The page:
The Next Chapter

Why Emma Donoghue wanted to write about family, generation gaps and the legacy of WW II in her latest novel

The Irish-Canadian author talks about telling a story involving a widower and his great-nephew, who uncover a family secret in the novel Akin.
Akin is a novel by Emma Donoghue. (HarperCollins Canada)
Listen14:22

Emma Donoghue is an Irish-Canadian writer. Her 2010 novel Room was an international bestseller and was adapted into a critically acclaimed film starring Brie Larson. Her books include the middle-grade novels The Lotterys Plus One and The Lotterys More or Less and the 2016 Scotiabank Giller Prize finalist The Wonder.

Her latest novel, Akin, begins as Noah, an elderly man, prepares for a trip to Nice. A social worker calls Noah out of the blue to ask him to temporarily take in his 11-year-old great nephew, whom he's never met. He agrees to take Michael to France and the two clash — but together the odd couple uncover old family secrets hiding in the French Riviera.

Donoghue spoke with Shelagh Rogers about writing Akin.

From the mouths of teen boys

"I rely on my children a lot to capture the voice of children in my books. This novel was very much inspired by the two years our family spent in Nice. A lot of the misdeeds, the quarrels and the joking around that my son Finn did at that time found their way into this book. He's 15 now, but he's proud of having spawned this latest child's avatar. 

I rely on my children a lot to capture that voice of children in my books.- Emma Donoghue

"Michael in the book is very different. This is a kid who's from a poor background and is extremely vulnerable. He's withdrawn because he has no parents looking after him. But he still has that childlike energy bubbling up every now and then. I find children at that age such an interesting mixture of the world-weary — where they've heard about everything due to Instagram and social media — and yet they haven't a clue about the world. I found him to be an irresistible mystery to write about."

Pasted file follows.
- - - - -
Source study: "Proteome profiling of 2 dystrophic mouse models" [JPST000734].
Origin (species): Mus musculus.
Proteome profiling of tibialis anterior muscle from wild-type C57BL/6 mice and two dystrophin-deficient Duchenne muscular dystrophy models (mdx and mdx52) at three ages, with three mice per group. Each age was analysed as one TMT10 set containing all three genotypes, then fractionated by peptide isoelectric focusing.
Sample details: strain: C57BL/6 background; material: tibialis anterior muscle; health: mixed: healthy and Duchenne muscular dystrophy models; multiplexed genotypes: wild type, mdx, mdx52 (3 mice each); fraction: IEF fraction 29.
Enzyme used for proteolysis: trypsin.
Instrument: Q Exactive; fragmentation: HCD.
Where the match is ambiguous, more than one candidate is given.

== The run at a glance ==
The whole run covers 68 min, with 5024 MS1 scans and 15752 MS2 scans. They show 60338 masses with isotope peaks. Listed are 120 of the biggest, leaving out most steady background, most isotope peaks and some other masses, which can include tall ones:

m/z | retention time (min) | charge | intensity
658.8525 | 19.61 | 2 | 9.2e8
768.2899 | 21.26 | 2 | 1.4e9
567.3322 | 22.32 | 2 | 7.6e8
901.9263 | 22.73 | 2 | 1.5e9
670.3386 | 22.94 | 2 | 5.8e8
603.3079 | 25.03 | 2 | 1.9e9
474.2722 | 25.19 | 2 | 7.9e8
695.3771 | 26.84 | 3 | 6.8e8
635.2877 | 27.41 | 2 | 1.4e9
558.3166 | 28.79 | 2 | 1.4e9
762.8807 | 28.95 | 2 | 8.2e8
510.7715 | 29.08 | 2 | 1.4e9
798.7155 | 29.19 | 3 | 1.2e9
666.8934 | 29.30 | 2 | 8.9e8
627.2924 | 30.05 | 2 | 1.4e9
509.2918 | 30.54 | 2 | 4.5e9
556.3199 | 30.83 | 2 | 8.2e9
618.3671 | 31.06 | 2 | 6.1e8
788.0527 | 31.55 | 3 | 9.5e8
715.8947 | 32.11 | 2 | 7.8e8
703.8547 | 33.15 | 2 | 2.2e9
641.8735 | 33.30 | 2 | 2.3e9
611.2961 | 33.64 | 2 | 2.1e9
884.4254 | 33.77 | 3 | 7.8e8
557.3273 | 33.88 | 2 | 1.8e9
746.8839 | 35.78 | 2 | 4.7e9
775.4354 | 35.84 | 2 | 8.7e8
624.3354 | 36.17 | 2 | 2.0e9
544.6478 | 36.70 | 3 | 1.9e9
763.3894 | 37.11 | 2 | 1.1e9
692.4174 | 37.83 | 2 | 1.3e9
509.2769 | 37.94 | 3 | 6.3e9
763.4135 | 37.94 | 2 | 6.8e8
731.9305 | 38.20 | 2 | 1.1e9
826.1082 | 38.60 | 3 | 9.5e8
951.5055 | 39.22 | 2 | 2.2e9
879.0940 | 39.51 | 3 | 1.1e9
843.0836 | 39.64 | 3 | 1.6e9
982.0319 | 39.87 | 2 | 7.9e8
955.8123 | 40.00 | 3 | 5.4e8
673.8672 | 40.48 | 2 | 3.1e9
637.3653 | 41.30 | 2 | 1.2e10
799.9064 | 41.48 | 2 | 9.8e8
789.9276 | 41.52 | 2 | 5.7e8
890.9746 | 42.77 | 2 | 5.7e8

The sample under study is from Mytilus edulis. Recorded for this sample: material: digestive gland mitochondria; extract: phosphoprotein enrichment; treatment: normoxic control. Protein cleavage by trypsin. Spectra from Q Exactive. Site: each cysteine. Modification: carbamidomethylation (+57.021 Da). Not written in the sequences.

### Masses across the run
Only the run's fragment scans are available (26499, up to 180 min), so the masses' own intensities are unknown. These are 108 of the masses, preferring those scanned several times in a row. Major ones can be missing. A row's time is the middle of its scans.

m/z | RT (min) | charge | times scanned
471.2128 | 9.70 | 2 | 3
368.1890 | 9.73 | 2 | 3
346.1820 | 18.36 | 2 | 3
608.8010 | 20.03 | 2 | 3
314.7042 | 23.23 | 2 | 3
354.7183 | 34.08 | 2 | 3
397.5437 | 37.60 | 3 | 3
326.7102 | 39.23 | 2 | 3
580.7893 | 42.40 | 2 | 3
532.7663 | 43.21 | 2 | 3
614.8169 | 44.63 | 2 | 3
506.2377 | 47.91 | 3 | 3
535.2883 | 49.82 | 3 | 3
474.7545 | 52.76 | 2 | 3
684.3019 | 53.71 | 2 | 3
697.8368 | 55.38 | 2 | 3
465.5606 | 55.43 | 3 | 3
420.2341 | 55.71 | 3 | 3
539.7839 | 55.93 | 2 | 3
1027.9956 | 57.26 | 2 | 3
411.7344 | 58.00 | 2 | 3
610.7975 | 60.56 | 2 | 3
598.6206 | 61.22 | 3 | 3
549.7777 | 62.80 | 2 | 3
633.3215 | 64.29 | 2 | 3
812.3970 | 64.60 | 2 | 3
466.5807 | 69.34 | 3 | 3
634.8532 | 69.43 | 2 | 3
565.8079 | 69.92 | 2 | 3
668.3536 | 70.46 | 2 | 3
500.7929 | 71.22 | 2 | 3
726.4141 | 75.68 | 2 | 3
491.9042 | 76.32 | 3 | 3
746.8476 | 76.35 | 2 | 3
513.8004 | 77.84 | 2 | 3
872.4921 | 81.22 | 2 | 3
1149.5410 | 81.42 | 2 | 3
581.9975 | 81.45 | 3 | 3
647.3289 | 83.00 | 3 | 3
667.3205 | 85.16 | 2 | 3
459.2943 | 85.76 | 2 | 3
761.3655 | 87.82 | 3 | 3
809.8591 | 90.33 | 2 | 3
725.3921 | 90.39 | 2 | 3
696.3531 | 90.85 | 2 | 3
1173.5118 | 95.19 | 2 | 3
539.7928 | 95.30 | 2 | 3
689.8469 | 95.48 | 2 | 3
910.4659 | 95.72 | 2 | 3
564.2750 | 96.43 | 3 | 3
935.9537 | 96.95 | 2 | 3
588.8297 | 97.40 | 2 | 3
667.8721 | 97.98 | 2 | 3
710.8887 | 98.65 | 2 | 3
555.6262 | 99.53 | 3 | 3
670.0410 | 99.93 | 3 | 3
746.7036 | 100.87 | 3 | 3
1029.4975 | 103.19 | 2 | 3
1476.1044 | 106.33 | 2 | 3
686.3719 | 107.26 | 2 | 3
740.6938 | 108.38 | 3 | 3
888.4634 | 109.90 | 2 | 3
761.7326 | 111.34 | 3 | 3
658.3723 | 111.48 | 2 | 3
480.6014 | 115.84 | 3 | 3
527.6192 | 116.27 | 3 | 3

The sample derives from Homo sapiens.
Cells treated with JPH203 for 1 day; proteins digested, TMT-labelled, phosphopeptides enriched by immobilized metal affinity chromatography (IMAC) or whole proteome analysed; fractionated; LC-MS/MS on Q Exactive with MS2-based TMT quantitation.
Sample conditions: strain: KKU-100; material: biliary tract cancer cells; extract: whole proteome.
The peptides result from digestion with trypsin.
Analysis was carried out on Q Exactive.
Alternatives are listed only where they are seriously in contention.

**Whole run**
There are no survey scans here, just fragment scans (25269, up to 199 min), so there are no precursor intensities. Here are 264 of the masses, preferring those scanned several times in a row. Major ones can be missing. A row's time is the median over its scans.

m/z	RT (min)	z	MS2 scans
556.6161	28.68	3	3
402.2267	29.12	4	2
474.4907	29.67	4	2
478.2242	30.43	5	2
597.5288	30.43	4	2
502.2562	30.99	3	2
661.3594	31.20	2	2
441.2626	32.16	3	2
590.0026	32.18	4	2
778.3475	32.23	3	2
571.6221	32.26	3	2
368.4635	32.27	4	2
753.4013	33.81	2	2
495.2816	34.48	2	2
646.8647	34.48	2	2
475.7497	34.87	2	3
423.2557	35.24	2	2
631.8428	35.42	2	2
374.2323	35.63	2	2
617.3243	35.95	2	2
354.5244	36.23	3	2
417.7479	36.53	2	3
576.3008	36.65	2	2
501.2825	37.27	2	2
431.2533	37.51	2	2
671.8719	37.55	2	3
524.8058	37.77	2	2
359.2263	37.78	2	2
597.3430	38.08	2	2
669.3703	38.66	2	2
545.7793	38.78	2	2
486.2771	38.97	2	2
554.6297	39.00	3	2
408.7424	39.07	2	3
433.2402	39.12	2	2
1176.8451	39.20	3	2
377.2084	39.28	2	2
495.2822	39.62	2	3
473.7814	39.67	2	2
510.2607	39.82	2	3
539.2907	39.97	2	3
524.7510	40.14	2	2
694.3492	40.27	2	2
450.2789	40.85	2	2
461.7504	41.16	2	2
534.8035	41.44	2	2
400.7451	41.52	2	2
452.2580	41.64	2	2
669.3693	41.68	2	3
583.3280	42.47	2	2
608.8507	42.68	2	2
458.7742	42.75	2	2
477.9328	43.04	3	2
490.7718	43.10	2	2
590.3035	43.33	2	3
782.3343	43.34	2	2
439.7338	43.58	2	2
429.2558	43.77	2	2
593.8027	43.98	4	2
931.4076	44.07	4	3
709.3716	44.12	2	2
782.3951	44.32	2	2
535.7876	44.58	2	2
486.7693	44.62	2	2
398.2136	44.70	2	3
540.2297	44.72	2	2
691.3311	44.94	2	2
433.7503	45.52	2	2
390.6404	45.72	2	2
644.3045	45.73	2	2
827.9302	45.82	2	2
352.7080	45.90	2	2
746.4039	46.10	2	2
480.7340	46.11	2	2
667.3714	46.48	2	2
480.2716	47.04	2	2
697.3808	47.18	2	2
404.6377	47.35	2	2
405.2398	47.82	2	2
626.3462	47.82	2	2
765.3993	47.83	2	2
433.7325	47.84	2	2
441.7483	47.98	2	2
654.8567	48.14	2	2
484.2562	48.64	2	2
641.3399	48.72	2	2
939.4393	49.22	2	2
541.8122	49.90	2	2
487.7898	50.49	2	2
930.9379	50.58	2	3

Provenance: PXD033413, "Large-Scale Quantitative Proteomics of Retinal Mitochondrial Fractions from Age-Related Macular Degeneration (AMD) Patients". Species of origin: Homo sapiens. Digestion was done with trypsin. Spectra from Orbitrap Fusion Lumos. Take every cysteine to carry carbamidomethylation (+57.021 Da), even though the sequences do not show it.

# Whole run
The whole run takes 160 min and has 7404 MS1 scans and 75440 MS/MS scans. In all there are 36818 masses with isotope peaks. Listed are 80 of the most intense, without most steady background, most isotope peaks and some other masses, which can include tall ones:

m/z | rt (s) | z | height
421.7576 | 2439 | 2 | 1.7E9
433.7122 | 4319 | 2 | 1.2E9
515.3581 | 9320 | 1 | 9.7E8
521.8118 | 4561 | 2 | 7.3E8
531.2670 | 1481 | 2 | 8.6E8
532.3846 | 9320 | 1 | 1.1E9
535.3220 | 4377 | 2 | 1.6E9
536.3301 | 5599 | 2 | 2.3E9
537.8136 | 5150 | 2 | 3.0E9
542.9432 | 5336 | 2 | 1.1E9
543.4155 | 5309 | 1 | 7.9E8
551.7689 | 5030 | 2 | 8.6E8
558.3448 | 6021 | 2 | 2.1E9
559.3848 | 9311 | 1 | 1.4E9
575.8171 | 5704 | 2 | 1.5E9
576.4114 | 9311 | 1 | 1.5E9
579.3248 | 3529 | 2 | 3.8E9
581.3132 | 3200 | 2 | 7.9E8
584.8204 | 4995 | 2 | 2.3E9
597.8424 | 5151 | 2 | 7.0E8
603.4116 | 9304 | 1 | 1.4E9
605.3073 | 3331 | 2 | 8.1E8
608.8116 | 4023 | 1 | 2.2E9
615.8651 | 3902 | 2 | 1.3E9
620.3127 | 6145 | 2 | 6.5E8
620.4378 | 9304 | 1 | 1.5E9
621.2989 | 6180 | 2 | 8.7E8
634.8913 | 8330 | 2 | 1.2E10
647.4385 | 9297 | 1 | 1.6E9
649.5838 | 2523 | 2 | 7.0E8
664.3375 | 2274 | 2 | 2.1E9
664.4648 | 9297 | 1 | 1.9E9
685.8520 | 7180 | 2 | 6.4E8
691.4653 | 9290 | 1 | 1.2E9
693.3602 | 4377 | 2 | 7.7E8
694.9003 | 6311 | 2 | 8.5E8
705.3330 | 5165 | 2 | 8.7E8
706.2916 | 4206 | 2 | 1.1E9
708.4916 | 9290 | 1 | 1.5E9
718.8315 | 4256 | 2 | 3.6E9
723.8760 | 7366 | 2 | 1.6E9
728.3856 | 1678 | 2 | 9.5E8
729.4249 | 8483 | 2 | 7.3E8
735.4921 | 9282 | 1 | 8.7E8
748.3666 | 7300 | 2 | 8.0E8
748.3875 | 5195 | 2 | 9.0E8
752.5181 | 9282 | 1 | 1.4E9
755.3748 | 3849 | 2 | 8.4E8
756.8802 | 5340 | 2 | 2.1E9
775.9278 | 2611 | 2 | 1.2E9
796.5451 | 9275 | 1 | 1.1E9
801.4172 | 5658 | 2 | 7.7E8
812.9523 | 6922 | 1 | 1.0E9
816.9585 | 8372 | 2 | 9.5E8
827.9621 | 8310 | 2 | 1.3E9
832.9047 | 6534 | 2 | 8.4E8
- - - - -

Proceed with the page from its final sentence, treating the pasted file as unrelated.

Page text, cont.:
Generation gap

"I wanted to tell a story about the impact the Second World War still has on us today. In Nice in particular, the past is always tapping you on the shoulder. As a tourist, you can have the most relaxed, idyllic moment in Nice —  with the sun, sea and the stones — and then you'll be reminded, by some little plaque, that it was on that very spot that an atrocity happened. 

As a tourist, you can have the most relaxed, idyllic moment in Nice —  with the sun, sea and the stones — and then you'll be reminded, by some little plaque, that it was on that very spot that an atrocity happened.- Emma Donoghue

"I needed somebody who was old enough to have some personal stake in that. Noah was a child in France during the war, until his mother sent him away to New York. But I did like the idea of exploring a big age gap. I find the differences between people of different ages interesting, but also people of different generations because each generation is living through such a different experience."

Fun with words

"The most vivid way to show culture clash is to have people be aware of differences in wording. That's true between generations, as much as between America and France. Noah is trying to remember his French and he's puzzling over what word you use to ask for a child's bed in a hotel. He uses the wrong word and gets a baby cot, which leaves the 11-year-old unimpressed.

The most vivid way to show culture clash is to have people be aware of differences in wording.- Emma Donoghue 

"But equally between generations you know if you if you say a word like 'tablet,' an 80-year-old and an 11-year-old are going to hear different things from the word. There are many moments when they mystify each other."

Emma Donoghue's comments have been edited for length and clarity.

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